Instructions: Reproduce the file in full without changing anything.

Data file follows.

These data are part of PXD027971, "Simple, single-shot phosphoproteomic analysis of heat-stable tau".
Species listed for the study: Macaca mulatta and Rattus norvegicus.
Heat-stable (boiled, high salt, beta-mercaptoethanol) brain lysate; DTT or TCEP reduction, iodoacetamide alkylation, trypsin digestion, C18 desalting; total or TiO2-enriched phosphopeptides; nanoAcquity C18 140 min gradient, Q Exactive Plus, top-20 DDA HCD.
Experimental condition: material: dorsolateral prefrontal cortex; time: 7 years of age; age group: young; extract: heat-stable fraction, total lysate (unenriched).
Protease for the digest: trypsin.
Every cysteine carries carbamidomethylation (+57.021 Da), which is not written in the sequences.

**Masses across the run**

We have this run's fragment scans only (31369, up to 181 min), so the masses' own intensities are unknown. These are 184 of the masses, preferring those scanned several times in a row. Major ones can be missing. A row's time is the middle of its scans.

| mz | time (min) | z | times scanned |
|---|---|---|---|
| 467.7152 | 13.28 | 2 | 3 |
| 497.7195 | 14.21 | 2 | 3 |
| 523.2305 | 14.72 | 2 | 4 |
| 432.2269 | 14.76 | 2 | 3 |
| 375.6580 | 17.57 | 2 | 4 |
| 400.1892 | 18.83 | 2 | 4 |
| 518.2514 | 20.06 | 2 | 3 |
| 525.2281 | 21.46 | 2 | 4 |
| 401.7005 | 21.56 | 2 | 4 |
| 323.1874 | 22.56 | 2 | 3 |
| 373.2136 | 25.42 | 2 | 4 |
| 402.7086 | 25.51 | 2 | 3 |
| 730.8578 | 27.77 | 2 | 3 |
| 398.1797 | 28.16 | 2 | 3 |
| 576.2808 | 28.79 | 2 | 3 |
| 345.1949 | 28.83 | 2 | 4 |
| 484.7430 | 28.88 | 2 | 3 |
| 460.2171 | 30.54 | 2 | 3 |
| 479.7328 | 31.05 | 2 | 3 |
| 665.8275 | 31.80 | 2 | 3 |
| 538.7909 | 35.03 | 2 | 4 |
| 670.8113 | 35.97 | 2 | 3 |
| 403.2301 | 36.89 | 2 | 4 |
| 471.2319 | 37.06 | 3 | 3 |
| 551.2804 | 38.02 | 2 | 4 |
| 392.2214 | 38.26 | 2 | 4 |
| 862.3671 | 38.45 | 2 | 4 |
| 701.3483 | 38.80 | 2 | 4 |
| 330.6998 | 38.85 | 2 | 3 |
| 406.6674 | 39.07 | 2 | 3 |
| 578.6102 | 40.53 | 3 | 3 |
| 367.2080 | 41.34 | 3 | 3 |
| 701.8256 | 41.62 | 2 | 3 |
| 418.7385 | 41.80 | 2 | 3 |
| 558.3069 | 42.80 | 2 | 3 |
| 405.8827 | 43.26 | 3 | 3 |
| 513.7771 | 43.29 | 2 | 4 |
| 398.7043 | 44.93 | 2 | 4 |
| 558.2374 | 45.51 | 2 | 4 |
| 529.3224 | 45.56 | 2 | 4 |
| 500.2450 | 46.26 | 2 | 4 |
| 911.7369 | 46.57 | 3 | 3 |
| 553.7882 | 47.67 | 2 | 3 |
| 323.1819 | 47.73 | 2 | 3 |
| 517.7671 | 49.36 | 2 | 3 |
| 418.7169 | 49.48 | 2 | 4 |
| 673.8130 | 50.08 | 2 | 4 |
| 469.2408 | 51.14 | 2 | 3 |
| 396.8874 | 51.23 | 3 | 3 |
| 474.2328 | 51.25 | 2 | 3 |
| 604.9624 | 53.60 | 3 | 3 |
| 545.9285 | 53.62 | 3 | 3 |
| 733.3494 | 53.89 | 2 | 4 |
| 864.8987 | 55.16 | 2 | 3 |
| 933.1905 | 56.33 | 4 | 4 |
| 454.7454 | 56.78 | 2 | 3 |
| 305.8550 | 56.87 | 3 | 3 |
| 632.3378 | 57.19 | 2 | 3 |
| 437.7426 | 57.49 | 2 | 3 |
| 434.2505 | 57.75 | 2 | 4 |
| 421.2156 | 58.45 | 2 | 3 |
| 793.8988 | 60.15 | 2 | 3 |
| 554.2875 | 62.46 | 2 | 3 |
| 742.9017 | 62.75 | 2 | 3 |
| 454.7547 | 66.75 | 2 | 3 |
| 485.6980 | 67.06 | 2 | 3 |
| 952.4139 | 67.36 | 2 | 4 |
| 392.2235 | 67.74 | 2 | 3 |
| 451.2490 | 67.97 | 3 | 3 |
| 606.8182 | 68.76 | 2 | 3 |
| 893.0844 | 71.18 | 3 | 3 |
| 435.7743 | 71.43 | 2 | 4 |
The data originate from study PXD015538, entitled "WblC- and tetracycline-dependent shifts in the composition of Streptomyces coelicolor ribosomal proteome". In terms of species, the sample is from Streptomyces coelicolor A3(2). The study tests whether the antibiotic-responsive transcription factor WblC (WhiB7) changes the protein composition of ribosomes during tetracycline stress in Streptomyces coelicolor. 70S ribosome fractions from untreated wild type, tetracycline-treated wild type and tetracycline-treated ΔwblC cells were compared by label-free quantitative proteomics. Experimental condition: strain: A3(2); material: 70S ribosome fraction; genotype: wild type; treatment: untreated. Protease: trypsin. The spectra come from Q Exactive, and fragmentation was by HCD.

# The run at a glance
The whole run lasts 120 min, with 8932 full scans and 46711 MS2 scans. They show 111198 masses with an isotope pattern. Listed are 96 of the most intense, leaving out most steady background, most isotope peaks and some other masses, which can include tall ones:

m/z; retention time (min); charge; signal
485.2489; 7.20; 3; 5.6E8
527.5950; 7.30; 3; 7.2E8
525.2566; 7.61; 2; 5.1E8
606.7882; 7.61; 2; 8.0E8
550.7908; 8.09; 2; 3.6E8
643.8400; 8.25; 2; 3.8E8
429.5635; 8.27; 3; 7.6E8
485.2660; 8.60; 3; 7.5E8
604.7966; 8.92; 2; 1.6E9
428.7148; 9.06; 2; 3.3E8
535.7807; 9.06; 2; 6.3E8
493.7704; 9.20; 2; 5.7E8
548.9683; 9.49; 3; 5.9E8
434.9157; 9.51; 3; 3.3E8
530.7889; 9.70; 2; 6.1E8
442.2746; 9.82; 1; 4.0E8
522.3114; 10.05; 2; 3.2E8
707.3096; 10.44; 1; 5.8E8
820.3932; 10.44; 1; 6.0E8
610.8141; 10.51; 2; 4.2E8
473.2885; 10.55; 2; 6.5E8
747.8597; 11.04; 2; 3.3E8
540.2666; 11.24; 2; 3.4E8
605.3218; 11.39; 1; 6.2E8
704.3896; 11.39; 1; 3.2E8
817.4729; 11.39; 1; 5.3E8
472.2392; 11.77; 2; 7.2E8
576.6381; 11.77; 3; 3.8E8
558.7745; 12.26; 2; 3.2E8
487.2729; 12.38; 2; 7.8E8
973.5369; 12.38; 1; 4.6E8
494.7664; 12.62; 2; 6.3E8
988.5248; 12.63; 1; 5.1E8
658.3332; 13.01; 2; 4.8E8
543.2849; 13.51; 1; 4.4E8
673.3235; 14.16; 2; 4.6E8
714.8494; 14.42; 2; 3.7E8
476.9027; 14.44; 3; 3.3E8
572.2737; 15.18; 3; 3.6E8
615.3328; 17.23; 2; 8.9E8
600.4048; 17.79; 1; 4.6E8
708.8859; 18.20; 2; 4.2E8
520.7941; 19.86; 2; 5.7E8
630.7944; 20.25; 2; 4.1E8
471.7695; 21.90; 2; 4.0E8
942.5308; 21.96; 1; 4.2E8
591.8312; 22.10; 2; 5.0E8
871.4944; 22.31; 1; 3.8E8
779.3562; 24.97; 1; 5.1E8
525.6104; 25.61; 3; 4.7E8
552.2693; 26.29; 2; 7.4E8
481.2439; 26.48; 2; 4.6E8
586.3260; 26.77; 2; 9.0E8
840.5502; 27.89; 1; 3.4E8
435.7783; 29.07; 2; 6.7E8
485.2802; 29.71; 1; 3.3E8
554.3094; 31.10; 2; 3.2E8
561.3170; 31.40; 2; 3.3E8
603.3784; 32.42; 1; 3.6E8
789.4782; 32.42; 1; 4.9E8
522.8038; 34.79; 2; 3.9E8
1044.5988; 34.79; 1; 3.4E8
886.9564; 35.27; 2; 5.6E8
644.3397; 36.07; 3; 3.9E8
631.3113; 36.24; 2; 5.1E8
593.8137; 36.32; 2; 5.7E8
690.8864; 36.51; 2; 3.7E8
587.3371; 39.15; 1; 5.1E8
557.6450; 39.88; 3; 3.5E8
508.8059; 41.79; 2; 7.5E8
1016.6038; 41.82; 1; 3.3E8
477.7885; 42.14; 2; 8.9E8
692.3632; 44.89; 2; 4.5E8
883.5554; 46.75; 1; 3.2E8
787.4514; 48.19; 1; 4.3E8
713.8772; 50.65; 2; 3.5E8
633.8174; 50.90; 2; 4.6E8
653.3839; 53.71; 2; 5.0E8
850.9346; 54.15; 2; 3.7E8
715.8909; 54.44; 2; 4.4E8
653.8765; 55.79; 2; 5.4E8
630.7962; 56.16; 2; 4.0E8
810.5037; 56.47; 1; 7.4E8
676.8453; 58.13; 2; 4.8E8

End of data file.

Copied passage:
These data are part of PXD027971, "Simple, single-shot phosphoproteomic analysis of heat-stable tau".
Species listed for the study: Macaca mulatta and Rattus norvegicus.
Heat-stable (boiled, high salt, beta-mercaptoethanol) brain lysate; DTT or TCEP reduction, iodoacetamide alkylation, trypsin digestion, C18 desalting; total or TiO2-enriched phosphopeptides; nanoAcquity C18 140 min gradient, Q Exactive Plus, top-20 DDA HCD.
Experimental condition: material: dorsolateral prefrontal cortex; time: 7 years of age; age group: young; extract: heat-stable fraction, total lysate (unenriched).
Protease for the digest: trypsin.
Every cysteine carries carbamidomethylation (+57.021 Da), which is not written in the sequences.

**Masses across the run**

We have this run's fragment scans only (31369, up to 181 min), so the masses' own intensities are unknown. These are 184 of the masses, preferring those scanned several times in a row. Major ones can be missing. A row's time is the middle of its scans.

| mz | time (min) | z | times scanned |
|---|---|---|---|
| 467.7152 | 13.28 | 2 | 3 |
| 497.7195 | 14.21 | 2 | 3 |
| 523.2305 | 14.72 | 2 | 4 |
| 432.2269 | 14.76 | 2 | 3 |
| 375.6580 | 17.57 | 2 | 4 |
| 400.1892 | 18.83 | 2 | 4 |
| 518.2514 | 20.06 | 2 | 3 |
| 525.2281 | 21.46 | 2 | 4 |
| 401.7005 | 21.56 | 2 | 4 |
| 323.1874 | 22.56 | 2 | 3 |
| 373.2136 | 25.42 | 2 | 4 |
| 402.7086 | 25.51 | 2 | 3 |
| 730.8578 | 27.77 | 2 | 3 |
| 398.1797 | 28.16 | 2 | 3 |
| 576.2808 | 28.79 | 2 | 3 |
| 345.1949 | 28.83 | 2 | 4 |
| 484.7430 | 28.88 | 2 | 3 |
| 460.2171 | 30.54 | 2 | 3 |
| 479.7328 | 31.05 | 2 | 3 |
| 665.8275 | 31.80 | 2 | 3 |
| 538.7909 | 35.03 | 2 | 4 |
| 670.8113 | 35.97 | 2 | 3 |
| 403.2301 | 36.89 | 2 | 4 |
| 471.2319 | 37.06 | 3 | 3 |
| 551.2804 | 38.02 | 2 | 4 |
| 392.2214 | 38.26 | 2 | 4 |
| 862.3671 | 38.45 | 2 | 4 |
| 701.3483 | 38.80 | 2 | 4 |
| 330.6998 | 38.85 | 2 | 3 |
| 406.6674 | 39.07 | 2 | 3 |
| 578.6102 | 40.53 | 3 | 3 |
| 367.2080 | 41.34 | 3 | 3 |
| 701.8256 | 41.62 | 2 | 3 |
| 418.7385 | 41.80 | 2 | 3 |
| 558.3069 | 42.80 | 2 | 3 |
| 405.8827 | 43.26 | 3 | 3 |
| 513.7771 | 43.29 | 2 | 4 |
| 398.7043 | 44.93 | 2 | 4 |
| 558.2374 | 45.51 | 2 | 4 |
| 529.3224 | 45.56 | 2 | 4 |
| 500.2450 | 46.26 | 2 | 4 |
| 911.7369 | 46.57 | 3 | 3 |
| 553.7882 | 47.67 | 2 | 3 |
| 323.1819 | 47.73 | 2 | 3 |
| 517.7671 | 49.36 | 2 | 3 |
| 418.7169 | 49.48 | 2 | 4 |
| 673.8130 | 50.08 | 2 | 4 |
| 469.2408 | 51.14 | 2 | 3 |
| 396.8874 | 51.23 | 3 | 3 |
| 474.2328 | 51.25 | 2 | 3 |
| 604.9624 | 53.60 | 3 | 3 |
| 545.9285 | 53.62 | 3 | 3 |
| 733.3494 | 53.89 | 2 | 4 |
| 864.8987 | 55.16 | 2 | 3 |
| 933.1905 | 56.33 | 4 | 4 |
| 454.7454 | 56.78 | 2 | 3 |
| 305.8550 | 56.87 | 3 | 3 |
| 632.3378 | 57.19 | 2 | 3 |
| 437.7426 | 57.49 | 2 | 3 |
| 434.2505 | 57.75 | 2 | 4 |
| 421.2156 | 58.45 | 2 | 3 |
| 793.8988 | 60.15 | 2 | 3 |
| 554.2875 | 62.46 | 2 | 3 |
| 742.9017 | 62.75 | 2 | 3 |
| 454.7547 | 66.75 | 2 | 3 |
| 485.6980 | 67.06 | 2 | 3 |
| 952.4139 | 67.36 | 2 | 4 |
| 392.2235 | 67.74 | 2 | 3 |
| 451.2490 | 67.97 | 3 | 3 |
| 606.8182 | 68.76 | 2 | 3 |
| 893.0844 | 71.18 | 3 | 3 |
| 435.7743 | 71.43 | 2 | 4 |
The data originate from study PXD015538, entitled "WblC- and tetracycline-dependent shifts in the composition of Streptomyces coelicolor ribosomal proteome". In terms of species, the sample is from Streptomyces coelicolor A3(2). The study tests whether the antibiotic-responsive transcription factor WblC (WhiB7) changes the protein composition of ribosomes during tetracycline stress in Streptomyces coelicolor. 70S ribosome fractions from untreated wild type, tetracycline-treated wild type and tetracycline-treated ΔwblC cells were compared by label-free quantitative proteomics. Experimental condition: strain: A3(2); material: 70S ribosome fraction; genotype: wild type; treatment: untreated. Protease: trypsin. The spectra come from Q Exactive, and fragmentation was by HCD.

# The run at a glance
The whole run lasts 120 min, with 8932 full scans and 46711 MS2 scans. They show 111198 masses with an isotope pattern. Listed are 96 of the most intense, leaving out most steady background, most isotope peaks and some other masses, which can include tall ones:

m/z; retention time (min); charge; signal
485.2489; 7.20; 3; 5.6E8
527.5950; 7.30; 3; 7.2E8
525.2566; 7.61; 2; 5.1E8
606.7882; 7.61; 2; 8.0E8
550.7908; 8.09; 2; 3.6E8
643.8400; 8.25; 2; 3.8E8
429.5635; 8.27; 3; 7.6E8
485.2660; 8.60; 3; 7.5E8
604.7966; 8.92; 2; 1.6E9
428.7148; 9.06; 2; 3.3E8
535.7807; 9.06; 2; 6.3E8
493.7704; 9.20; 2; 5.7E8
548.9683; 9.49; 3; 5.9E8
434.9157; 9.51; 3; 3.3E8
530.7889; 9.70; 2; 6.1E8
442.2746; 9.82; 1; 4.0E8
522.3114; 10.05; 2; 3.2E8
707.3096; 10.44; 1; 5.8E8
820.3932; 10.44; 1; 6.0E8
610.8141; 10.51; 2; 4.2E8
473.2885; 10.55; 2; 6.5E8
747.8597; 11.04; 2; 3.3E8
540.2666; 11.24; 2; 3.4E8
605.3218; 11.39; 1; 6.2E8
704.3896; 11.39; 1; 3.2E8
817.4729; 11.39; 1; 5.3E8
472.2392; 11.77; 2; 7.2E8
576.6381; 11.77; 3; 3.8E8
558.7745; 12.26; 2; 3.2E8
487.2729; 12.38; 2; 7.8E8
973.5369; 12.38; 1; 4.6E8
494.7664; 12.62; 2; 6.3E8
988.5248; 12.63; 1; 5.1E8
658.3332; 13.01; 2; 4.8E8
543.2849; 13.51; 1; 4.4E8
673.3235; 14.16; 2; 4.6E8
714.8494; 14.42; 2; 3.7E8
476.9027; 14.44; 3; 3.3E8
572.2737; 15.18; 3; 3.6E8
615.3328; 17.23; 2; 8.9E8
600.4048; 17.79; 1; 4.6E8
708.8859; 18.20; 2; 4.2E8
520.7941; 19.86; 2; 5.7E8
630.7944; 20.25; 2; 4.1E8
471.7695; 21.90; 2; 4.0E8
942.5308; 21.96; 1; 4.2E8
591.8312; 22.10; 2; 5.0E8
871.4944; 22.31; 1; 3.8E8
779.3562; 24.97; 1; 5.1E8
525.6104; 25.61; 3; 4.7E8
552.2693; 26.29; 2; 7.4E8
481.2439; 26.48; 2; 4.6E8
586.3260; 26.77; 2; 9.0E8
840.5502; 27.89; 1; 3.4E8
435.7783; 29.07; 2; 6.7E8
485.2802; 29.71; 1; 3.3E8
554.3094; 31.10; 2; 3.2E8
561.3170; 31.40; 2; 3.3E8
603.3784; 32.42; 1; 3.6E8
789.4782; 32.42; 1; 4.9E8
522.8038; 34.79; 2; 3.9E8
1044.5988; 34.79; 1; 3.4E8
886.9564; 35.27; 2; 5.6E8
644.3397; 36.07; 3; 3.9E8
631.3113; 36.24; 2; 5.1E8
593.8137; 36.32; 2; 5.7E8
690.8864; 36.51; 2; 3.7E8
587.3371; 39.15; 1; 5.1E8
557.6450; 39.88; 3; 3.5E8
508.8059; 41.79; 2; 7.5E8
1016.6038; 41.82; 1; 3.3E8
477.7885; 42.14; 2; 8.9E8
692.3632; 44.89; 2; 4.5E8
883.5554; 46.75; 1; 3.2E8
787.4514; 48.19; 1; 4.3E8
713.8772; 50.65; 2; 3.5E8
633.8174; 50.90; 2; 4.6E8
653.3839; 53.71; 2; 5.0E8
850.9346; 54.15; 2; 3.7E8
715.8909; 54.44; 2; 4.4E8
653.8765; 55.79; 2; 5.4E8
630.7962; 56.16; 2; 4.0E8
810.5037; 56.47; 1; 7.4E8
676.8453; 58.13; 2; 4.8E8